With at least 25 commercial developments underway, many of which are luxury residences and mixed-use spaces, the area’s rapid reshaping is mirrored in real estate prices. Monthly leases now fetching $7 per square foot would have hovered at around $2.25 a decade ago, according to real estate firm Douglas Elliman.
When Jonathan Jerald, a member of Affordable Housing for Artists -- an organization lobbying the city for regulations that would provide reasonable rent for artists who qualify -- moved into the neighborhood in 1995, prices were between 50 and 75 cents per square foot, and his neighbors included Stone Temple Pilots drummer Eric Kretz. “I don’t have anything against [them] moving in,” says Jerald of Warner and Spotify. “But it’s not what it used to be. It’s a different scene altogether.”
Indeed, new retail tenants like Comme des Garçons offshoot Dover Street Market and the Japanese-inspired hi-fi bar In Sheep’s Clothing herald a changing landscape. A Soho House is on the way, too, along with a restaurant from Instagram sensation Salt Bae, the latest chef to descend upon what has become one of the city’s most adventurous culinary nooks in the seven years since chef Ori Menashe opened Bestia on East Seventh Place to critical acclaim.
A handful of smaller music entities are following the action. “It’s a burgeoning cultural quarter of Los Angeles,” says Ollie Hammett, who moved his management/publishing company, Spark Music Group, to the area last July. A main reason, he says, was the knowledge that many of his clients, who include songwriter Teddy Geiger and film composer Dan Romer, live in Eastside communities like Los Feliz and Silver Lake. “It’s important to stay close to the creative process so it’s not, ‘We’re the business side, you’re the creative.’”
Seth Cummings, who relocated his management company Bailey Blues (K.Flay, Donna Missal) from Hollywood in December, echoes that idea: “It reminds me of the energy that early Williamsburg [Brooklyn] had. For what we do, some of the traditional Beverly Hills [settings], where there’s marble and pillars, just don’t offer the same creative energy.”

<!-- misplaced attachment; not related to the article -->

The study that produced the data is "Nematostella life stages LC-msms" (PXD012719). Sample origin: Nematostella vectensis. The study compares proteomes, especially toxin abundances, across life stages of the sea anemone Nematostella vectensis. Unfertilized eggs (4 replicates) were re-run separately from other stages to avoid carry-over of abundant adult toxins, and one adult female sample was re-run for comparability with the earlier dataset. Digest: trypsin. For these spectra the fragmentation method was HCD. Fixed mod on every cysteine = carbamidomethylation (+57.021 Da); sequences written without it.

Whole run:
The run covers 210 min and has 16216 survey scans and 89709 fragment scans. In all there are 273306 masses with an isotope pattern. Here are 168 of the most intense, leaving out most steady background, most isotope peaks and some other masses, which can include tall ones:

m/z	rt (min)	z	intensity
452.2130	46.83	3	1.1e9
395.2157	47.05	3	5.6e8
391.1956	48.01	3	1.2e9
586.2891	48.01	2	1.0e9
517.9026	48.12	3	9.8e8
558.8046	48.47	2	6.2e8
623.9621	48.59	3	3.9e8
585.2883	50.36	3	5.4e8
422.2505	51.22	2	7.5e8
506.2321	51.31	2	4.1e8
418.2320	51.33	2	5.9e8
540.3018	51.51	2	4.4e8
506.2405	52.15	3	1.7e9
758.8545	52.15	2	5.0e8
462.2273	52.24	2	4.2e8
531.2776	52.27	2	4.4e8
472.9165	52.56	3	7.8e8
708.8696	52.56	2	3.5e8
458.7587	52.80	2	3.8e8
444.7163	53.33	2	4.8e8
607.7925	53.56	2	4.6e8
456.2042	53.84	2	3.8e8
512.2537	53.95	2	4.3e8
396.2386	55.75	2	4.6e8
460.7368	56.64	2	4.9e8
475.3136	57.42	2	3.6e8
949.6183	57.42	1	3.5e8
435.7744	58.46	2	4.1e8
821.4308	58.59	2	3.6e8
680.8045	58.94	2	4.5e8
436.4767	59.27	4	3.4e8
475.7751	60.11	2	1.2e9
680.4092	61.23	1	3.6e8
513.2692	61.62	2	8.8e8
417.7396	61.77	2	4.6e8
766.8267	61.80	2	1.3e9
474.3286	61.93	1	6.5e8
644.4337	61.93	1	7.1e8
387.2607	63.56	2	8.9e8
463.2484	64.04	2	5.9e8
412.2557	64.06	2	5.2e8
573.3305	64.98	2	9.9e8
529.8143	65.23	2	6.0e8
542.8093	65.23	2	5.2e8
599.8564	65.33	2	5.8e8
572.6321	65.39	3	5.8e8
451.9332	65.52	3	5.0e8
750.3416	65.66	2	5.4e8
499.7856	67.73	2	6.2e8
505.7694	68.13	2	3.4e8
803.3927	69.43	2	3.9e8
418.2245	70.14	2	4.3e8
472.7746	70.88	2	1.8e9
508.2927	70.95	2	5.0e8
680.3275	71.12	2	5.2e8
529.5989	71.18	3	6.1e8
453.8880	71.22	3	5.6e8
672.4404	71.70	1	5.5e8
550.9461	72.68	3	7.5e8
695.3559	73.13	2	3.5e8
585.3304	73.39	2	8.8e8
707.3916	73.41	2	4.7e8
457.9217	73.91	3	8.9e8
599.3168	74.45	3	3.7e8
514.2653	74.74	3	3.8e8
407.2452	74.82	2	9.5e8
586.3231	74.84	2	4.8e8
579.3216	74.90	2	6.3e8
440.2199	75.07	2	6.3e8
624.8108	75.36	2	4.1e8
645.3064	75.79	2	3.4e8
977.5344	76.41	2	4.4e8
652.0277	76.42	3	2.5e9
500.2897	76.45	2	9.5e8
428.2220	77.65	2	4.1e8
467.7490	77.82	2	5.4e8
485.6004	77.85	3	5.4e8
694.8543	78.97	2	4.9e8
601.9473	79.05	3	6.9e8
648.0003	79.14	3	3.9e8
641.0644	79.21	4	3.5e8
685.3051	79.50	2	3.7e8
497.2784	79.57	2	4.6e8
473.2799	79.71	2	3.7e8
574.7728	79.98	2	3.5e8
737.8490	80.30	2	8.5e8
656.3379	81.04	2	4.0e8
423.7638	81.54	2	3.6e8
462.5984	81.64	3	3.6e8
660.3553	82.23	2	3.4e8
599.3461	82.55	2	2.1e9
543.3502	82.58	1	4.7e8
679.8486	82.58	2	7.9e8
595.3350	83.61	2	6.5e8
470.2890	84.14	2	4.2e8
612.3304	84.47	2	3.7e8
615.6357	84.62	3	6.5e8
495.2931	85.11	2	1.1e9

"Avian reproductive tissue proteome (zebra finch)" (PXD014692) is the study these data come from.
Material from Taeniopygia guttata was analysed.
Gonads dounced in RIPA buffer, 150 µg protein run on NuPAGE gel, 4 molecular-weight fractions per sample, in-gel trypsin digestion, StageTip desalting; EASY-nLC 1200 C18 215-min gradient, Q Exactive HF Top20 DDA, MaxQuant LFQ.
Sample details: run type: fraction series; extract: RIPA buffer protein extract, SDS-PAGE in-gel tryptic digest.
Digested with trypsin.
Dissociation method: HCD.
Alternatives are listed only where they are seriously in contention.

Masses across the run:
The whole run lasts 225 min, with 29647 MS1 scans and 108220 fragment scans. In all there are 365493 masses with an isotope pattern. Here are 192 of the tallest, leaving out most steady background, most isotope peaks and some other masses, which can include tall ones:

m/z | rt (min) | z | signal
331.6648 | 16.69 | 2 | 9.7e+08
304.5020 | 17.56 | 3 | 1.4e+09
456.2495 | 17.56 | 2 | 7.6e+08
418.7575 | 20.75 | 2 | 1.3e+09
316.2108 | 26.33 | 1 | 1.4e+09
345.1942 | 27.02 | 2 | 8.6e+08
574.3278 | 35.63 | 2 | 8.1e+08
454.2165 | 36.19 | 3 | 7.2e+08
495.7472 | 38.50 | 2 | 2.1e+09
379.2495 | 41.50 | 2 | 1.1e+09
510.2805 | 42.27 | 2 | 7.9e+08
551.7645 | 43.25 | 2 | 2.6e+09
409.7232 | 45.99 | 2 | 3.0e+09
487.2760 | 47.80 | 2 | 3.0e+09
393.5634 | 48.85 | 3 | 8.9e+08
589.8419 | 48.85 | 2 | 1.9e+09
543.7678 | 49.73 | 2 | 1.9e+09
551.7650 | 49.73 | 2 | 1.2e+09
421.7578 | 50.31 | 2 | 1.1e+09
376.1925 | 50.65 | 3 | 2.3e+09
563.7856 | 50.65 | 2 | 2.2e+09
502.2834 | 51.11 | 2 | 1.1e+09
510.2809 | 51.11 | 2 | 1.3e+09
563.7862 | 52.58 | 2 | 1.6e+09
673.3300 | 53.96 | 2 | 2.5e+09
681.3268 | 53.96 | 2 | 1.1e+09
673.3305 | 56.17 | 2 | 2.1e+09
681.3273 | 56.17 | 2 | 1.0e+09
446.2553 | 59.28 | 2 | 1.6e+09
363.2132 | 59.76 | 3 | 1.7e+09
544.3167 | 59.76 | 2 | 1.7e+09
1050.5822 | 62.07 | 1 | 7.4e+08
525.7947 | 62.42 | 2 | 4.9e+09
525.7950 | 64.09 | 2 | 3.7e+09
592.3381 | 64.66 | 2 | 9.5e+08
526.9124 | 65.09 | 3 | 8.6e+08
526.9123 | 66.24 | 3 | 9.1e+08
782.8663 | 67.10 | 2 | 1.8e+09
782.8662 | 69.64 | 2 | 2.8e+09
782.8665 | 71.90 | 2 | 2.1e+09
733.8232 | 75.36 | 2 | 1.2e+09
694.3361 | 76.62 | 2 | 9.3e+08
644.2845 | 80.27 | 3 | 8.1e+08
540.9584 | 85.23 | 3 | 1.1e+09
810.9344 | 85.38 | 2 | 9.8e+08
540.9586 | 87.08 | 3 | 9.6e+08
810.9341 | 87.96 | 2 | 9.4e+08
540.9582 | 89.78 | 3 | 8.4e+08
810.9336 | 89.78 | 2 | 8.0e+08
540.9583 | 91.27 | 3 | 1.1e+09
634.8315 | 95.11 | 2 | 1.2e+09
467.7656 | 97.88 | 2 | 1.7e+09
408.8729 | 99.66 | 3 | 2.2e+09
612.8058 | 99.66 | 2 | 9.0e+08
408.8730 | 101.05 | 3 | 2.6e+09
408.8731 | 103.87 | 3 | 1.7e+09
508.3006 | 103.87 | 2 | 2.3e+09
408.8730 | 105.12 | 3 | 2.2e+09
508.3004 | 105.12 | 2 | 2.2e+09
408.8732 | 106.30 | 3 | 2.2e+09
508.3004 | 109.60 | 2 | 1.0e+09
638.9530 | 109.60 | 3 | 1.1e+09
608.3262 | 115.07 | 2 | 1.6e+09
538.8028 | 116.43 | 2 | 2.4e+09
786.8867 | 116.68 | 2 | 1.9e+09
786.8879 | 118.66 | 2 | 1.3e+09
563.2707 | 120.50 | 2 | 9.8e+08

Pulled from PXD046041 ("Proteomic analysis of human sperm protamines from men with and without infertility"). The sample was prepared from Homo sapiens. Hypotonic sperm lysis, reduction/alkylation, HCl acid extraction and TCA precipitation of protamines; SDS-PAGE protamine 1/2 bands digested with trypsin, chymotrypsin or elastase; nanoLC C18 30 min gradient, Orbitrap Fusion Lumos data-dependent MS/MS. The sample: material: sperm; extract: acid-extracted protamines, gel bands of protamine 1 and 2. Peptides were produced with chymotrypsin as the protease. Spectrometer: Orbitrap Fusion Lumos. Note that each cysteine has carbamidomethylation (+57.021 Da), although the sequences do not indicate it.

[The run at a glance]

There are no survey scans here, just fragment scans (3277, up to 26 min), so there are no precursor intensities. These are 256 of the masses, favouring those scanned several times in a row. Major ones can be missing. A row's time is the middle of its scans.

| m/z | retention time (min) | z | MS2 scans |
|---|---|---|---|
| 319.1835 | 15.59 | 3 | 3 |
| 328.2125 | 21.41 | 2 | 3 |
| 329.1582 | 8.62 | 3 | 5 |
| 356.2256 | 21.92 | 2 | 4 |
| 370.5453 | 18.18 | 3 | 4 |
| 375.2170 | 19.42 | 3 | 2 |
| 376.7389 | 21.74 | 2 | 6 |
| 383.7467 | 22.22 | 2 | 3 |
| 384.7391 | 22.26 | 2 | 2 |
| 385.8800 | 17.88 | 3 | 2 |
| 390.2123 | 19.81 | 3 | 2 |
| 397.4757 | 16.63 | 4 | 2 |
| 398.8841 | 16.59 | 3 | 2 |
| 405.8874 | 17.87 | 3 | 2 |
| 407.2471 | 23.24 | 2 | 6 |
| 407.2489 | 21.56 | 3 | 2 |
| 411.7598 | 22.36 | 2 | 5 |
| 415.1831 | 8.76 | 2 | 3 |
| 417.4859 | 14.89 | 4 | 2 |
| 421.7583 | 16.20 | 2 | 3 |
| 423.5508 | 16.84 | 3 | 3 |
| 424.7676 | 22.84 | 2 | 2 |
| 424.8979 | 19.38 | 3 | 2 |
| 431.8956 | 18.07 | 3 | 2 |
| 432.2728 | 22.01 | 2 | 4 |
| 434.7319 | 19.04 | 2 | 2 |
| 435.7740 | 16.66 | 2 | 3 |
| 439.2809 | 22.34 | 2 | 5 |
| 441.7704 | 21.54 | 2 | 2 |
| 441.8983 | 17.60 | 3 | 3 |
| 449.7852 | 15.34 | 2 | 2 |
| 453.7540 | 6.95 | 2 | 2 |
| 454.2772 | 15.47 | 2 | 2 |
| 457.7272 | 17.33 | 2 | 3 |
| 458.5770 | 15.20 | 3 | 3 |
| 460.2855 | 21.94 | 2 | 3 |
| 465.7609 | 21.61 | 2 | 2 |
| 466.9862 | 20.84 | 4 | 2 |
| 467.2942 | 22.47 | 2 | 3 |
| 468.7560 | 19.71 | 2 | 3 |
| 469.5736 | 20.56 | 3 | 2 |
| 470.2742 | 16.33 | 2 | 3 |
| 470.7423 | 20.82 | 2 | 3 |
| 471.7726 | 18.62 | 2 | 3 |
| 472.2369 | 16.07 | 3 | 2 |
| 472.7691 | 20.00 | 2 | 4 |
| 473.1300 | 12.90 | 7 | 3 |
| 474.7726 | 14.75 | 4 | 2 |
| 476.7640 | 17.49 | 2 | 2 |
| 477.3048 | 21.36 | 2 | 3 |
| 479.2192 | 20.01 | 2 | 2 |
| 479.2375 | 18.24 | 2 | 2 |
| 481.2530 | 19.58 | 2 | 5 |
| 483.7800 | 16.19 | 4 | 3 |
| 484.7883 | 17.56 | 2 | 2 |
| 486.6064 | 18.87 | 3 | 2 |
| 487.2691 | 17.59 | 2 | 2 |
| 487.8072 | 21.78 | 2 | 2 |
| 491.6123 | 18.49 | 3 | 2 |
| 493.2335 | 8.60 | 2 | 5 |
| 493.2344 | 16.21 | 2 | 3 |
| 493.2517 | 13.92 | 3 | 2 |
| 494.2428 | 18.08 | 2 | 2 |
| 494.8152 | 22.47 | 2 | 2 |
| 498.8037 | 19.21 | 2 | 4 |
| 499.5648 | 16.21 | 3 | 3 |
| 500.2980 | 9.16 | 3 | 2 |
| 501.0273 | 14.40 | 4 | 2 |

CHECK OUT (OR INTO) THE FIREHOUSE HOTEL
With his 10-room boutique hotel set to open in February across from Warner’s headquarters, manager Dustin Lancaster of Hotel Covell and L&E Oyster Bar is another newcomer to the neighborhood.
SPACE: Built in the 1920s, the former firehouse will retain its red doors and deco exterior while fitting a coffee bar and restaurant into the interior, which was designed by Sally Breer. “The building is magical, so it didn’t take much selling,” says Lancaster.
TASTE: Ashley Abodeely, previously chef de cuisine at Los Angeles’ NoMad Hotel, was tapped to oversee the restaurant. The Mediterranean-tinged menu will include elevated classics such as a chopped salad with winter citrus, grilled prawns and a signature burger.
MUSIC: The hotel’s two premium suites were conceived with Warner in mind. The oversize rooms can connect for what Lancaster envisions as a space for press junkets, with an artist and team on one side, waiting journalists on the other. (Rooms start at $295.)
This article originally appeared in the Feb. 9 issue of Billboard.